There were three other bartenders. Rod, Phillipino-American, totally on top of it. Mike, handome-ish fellow from some damn suburb of some damn state... not so educated. And Mercedes, one of the most beautiful women I've ever encountered, gorgeous brown skin and gorgeous red hair. She hung with Lauren Hutton. Mean as hell, but liked me.

Anyway, since I was low man on the totem pole I had to handle brunch.

I'm 25, I'm going out, I don't particularly care about this bartending job that I'm quite bad at.... But I showed up every Sunday at ten and restocked the bar for service. Cafe Lux had a small footprint, so the wine cellar was next door, in the basement of a residential apartment house building, to which I had keys. Rod and Mike would leave me notes about what needed to be restocked and I'd go over there, no one awake, and fill up boxes.

There was a clock radio tuned to KISS or BLS. The big song of that summer, after Off On Your Own Girl, was Giving You The Best That I Got. I was tired, man. I'd done something fun the night before, and it was so hot outside. But this song kind of moved me. I was looking forward to Columbia, a good-looking guy in a tie, but I had a dim view of my prospects. Love, certainly, had played a very small role in my life.

Patience was the manager on Sundays, and she rode me. Patience was an objectively good-looking girl from London with a textbook accent and a great short Afro. And, it doesn't need to be added, zero patience. She didn't like my swoopy bangs ("Don't you get spots?), didn't care for my lack of knowledge of French wines, didn't appreciate my cappuccino skills. One time I didn't have a clean white shirt so wore a clean blue shirt -- anyone who knows me knows that I have very nice shirts -- and she tried to get me fired.

Everyone else, more or less, was fine. At about 1:00 on Sunday afternoon, the friends I'd been with the night before would roll in and I'd sneak them free drinks, tricky with that damn Patience and her eagle eye. I had a fraught relationship with one of the crowd, a guy named Mark who was also headed to grad school at Columbia in the fall, and would often make plans to meet him come four. James Levine of the Metropolitan Opera, just down the street, came in every Sunday with some young boy, drinking Kir Royales with Chambord. Many, many Chambord Kir Royales.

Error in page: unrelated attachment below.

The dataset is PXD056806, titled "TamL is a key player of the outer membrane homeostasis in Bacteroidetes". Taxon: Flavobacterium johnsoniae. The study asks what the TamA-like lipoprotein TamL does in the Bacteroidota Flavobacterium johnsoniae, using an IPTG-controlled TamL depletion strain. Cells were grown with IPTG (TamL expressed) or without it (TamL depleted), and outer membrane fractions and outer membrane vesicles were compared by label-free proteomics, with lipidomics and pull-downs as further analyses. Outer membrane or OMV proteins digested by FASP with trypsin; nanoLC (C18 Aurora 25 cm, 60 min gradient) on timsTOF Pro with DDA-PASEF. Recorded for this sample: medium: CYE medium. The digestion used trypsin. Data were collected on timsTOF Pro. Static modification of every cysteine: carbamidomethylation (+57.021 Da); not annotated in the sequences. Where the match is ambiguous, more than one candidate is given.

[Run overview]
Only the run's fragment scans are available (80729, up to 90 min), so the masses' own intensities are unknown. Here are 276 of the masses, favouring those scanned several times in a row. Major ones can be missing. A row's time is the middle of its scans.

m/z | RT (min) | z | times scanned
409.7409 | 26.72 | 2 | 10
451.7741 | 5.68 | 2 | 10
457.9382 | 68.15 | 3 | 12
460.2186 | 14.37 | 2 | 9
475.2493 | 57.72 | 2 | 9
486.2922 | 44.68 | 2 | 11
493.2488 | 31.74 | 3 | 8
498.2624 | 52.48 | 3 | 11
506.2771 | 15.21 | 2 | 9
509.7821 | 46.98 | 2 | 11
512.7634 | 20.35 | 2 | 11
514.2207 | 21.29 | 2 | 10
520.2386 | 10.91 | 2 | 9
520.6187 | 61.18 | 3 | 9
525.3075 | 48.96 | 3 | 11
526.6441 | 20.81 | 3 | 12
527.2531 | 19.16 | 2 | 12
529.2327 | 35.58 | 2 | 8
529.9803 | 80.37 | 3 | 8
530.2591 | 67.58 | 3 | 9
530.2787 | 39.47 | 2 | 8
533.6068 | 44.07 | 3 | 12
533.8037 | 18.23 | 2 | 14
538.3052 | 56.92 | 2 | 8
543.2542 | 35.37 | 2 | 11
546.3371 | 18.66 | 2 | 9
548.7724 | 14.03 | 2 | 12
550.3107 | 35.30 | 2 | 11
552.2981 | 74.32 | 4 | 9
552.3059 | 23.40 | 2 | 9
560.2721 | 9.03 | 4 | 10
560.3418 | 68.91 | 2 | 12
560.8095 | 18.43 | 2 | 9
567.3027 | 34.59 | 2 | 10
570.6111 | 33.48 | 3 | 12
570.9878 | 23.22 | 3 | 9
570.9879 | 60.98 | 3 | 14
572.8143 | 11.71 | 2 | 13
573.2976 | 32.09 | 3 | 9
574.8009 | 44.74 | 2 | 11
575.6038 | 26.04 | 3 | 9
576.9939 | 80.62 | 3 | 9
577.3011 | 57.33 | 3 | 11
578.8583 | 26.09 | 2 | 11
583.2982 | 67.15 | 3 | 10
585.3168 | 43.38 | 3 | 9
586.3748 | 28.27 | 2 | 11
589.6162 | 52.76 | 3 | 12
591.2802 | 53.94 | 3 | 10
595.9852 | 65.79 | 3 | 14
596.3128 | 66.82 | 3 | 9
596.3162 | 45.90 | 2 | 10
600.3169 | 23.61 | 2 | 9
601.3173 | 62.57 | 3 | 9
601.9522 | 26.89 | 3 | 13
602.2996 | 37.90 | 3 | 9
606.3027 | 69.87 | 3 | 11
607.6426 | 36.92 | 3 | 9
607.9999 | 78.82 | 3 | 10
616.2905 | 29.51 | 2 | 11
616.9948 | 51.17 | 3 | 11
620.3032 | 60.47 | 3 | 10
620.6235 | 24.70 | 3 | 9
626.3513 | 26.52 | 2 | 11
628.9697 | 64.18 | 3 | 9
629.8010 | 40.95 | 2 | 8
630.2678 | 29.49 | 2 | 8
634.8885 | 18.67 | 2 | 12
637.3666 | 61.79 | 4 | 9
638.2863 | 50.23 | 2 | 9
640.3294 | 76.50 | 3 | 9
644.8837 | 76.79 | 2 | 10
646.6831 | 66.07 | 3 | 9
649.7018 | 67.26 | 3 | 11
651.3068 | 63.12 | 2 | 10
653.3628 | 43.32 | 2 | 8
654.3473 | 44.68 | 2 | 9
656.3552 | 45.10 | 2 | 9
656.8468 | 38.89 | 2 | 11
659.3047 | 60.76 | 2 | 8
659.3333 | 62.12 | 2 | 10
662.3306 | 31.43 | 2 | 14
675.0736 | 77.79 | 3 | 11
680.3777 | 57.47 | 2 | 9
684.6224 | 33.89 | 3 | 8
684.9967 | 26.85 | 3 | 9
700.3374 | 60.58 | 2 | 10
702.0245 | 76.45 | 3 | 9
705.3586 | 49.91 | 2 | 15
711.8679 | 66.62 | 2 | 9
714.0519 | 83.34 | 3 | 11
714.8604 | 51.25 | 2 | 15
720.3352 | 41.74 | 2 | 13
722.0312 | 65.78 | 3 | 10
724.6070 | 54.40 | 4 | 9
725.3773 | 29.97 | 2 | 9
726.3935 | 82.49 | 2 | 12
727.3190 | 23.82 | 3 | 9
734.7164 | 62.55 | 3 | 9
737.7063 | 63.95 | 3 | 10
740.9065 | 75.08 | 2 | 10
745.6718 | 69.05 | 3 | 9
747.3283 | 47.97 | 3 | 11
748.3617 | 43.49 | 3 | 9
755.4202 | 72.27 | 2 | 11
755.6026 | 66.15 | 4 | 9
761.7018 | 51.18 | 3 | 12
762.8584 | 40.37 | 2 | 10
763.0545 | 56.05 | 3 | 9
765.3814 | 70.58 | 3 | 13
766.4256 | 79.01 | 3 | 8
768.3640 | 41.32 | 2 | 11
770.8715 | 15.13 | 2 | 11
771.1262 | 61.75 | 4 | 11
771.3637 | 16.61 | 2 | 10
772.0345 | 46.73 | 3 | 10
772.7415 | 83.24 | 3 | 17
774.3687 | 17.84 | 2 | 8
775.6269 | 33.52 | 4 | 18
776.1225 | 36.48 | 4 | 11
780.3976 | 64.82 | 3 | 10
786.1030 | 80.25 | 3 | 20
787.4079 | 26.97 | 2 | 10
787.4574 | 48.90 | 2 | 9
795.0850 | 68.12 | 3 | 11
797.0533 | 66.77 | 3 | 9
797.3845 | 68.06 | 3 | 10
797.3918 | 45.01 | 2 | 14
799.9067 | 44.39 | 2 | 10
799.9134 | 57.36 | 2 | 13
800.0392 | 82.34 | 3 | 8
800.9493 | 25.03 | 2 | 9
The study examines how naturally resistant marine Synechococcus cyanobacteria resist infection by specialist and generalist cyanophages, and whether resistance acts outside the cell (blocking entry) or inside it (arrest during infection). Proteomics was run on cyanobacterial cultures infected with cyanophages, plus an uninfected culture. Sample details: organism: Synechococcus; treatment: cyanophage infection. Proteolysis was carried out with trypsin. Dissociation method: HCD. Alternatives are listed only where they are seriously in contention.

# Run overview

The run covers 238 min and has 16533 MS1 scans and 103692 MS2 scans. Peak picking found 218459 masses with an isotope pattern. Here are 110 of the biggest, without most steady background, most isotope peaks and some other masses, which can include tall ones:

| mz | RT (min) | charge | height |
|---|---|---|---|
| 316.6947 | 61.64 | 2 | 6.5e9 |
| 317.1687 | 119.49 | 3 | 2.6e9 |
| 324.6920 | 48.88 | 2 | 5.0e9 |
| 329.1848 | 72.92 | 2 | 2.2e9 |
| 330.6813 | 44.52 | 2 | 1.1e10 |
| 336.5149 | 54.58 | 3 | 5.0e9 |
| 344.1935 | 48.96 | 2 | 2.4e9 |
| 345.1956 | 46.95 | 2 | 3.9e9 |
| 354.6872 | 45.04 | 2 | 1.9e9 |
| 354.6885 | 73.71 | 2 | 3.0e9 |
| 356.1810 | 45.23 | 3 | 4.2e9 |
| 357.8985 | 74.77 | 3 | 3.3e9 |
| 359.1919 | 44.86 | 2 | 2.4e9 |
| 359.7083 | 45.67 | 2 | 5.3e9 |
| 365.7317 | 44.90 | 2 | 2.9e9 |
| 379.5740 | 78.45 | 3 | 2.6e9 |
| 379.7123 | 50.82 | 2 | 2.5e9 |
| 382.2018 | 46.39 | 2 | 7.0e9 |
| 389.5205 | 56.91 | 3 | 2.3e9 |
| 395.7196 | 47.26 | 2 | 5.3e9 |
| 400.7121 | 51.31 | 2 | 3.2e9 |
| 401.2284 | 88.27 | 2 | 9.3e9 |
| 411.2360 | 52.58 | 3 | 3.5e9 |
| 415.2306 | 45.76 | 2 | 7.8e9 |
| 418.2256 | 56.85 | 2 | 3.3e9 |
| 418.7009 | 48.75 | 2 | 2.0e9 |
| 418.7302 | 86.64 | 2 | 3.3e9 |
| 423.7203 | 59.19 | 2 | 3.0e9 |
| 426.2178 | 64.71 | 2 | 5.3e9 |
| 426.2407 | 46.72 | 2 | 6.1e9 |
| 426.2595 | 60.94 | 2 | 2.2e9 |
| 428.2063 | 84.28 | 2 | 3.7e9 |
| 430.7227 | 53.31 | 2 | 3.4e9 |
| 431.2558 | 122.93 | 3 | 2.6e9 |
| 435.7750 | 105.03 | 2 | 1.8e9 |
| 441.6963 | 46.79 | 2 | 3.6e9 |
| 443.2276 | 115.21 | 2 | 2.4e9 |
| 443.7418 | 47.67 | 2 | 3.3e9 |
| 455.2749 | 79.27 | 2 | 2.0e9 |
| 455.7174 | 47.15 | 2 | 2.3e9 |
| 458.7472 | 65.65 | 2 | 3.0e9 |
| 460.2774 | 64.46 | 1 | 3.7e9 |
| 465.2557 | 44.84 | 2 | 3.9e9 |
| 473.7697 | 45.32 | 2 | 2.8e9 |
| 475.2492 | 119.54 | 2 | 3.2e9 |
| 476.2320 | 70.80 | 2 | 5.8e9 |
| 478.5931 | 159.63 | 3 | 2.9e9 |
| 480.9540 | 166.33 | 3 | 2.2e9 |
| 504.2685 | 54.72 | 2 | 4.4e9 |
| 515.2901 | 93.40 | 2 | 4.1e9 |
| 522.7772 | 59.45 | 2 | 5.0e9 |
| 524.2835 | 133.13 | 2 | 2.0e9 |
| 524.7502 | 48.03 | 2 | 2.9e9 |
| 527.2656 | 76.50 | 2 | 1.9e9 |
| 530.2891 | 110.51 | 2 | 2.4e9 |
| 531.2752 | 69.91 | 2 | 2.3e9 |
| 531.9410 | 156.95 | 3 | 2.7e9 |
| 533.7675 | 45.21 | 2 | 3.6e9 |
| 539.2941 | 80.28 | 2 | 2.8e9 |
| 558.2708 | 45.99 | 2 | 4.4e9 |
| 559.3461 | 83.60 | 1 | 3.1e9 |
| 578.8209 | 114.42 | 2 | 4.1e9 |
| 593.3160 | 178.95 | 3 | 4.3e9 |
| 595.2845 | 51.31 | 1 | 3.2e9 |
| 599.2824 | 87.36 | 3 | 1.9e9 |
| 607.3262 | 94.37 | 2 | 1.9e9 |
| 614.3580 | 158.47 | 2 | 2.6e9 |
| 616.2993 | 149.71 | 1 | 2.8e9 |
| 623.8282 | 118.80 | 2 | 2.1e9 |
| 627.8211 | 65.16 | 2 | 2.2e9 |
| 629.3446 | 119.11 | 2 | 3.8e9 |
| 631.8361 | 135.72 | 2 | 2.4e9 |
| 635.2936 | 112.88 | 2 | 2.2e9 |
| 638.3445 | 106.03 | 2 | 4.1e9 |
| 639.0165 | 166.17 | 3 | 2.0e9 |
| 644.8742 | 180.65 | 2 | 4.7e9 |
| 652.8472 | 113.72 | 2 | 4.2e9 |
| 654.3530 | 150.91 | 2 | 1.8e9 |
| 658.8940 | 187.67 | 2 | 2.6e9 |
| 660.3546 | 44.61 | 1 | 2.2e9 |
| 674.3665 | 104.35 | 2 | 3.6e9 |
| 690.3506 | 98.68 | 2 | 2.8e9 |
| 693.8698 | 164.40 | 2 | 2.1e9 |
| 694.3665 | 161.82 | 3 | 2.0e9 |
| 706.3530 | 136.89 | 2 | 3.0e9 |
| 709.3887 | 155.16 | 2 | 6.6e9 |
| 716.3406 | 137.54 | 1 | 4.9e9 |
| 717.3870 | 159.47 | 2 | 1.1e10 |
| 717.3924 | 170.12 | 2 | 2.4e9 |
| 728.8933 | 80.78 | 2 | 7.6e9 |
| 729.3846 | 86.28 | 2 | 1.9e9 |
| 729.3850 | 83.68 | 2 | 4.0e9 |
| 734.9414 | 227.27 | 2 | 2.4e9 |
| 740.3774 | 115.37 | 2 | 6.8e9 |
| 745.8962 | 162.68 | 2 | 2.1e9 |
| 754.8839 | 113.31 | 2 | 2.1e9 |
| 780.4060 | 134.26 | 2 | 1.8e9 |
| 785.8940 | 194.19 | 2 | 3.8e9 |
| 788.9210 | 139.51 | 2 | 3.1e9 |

Towards the end of the shift, the gay waiters would ask me if I wanted to go with them to the Upper West Side bars. But I was always going to meet Mark, or friends, or... Well, I had a crush on a waitress with two names. Not like a hybrid name, but two distinct names. She'd been born Bonnie and then had changed her name to Erin. Now you'd think you might cast a wider net for the purpose, gone with Consuela or Elizabeth or Odile, but I never really got into that with her. She was pale and an eccentric dresser and encouraging of my advances, but never actually did go to that movie with me. Perhaps comprehending the ambivalence of my affections.

It was the longest hottest summer ever, the length in my mind but the heat statistically confirmed. By late August, I'd get to work and find myself tearing up as I tried to tie my tie. Face to face with the mirror in the impeccably clean small bathroom. And I am not a cryer.

Then school started and I was distracted. My life was at Columbia, and I got happier and happier and happier and happier.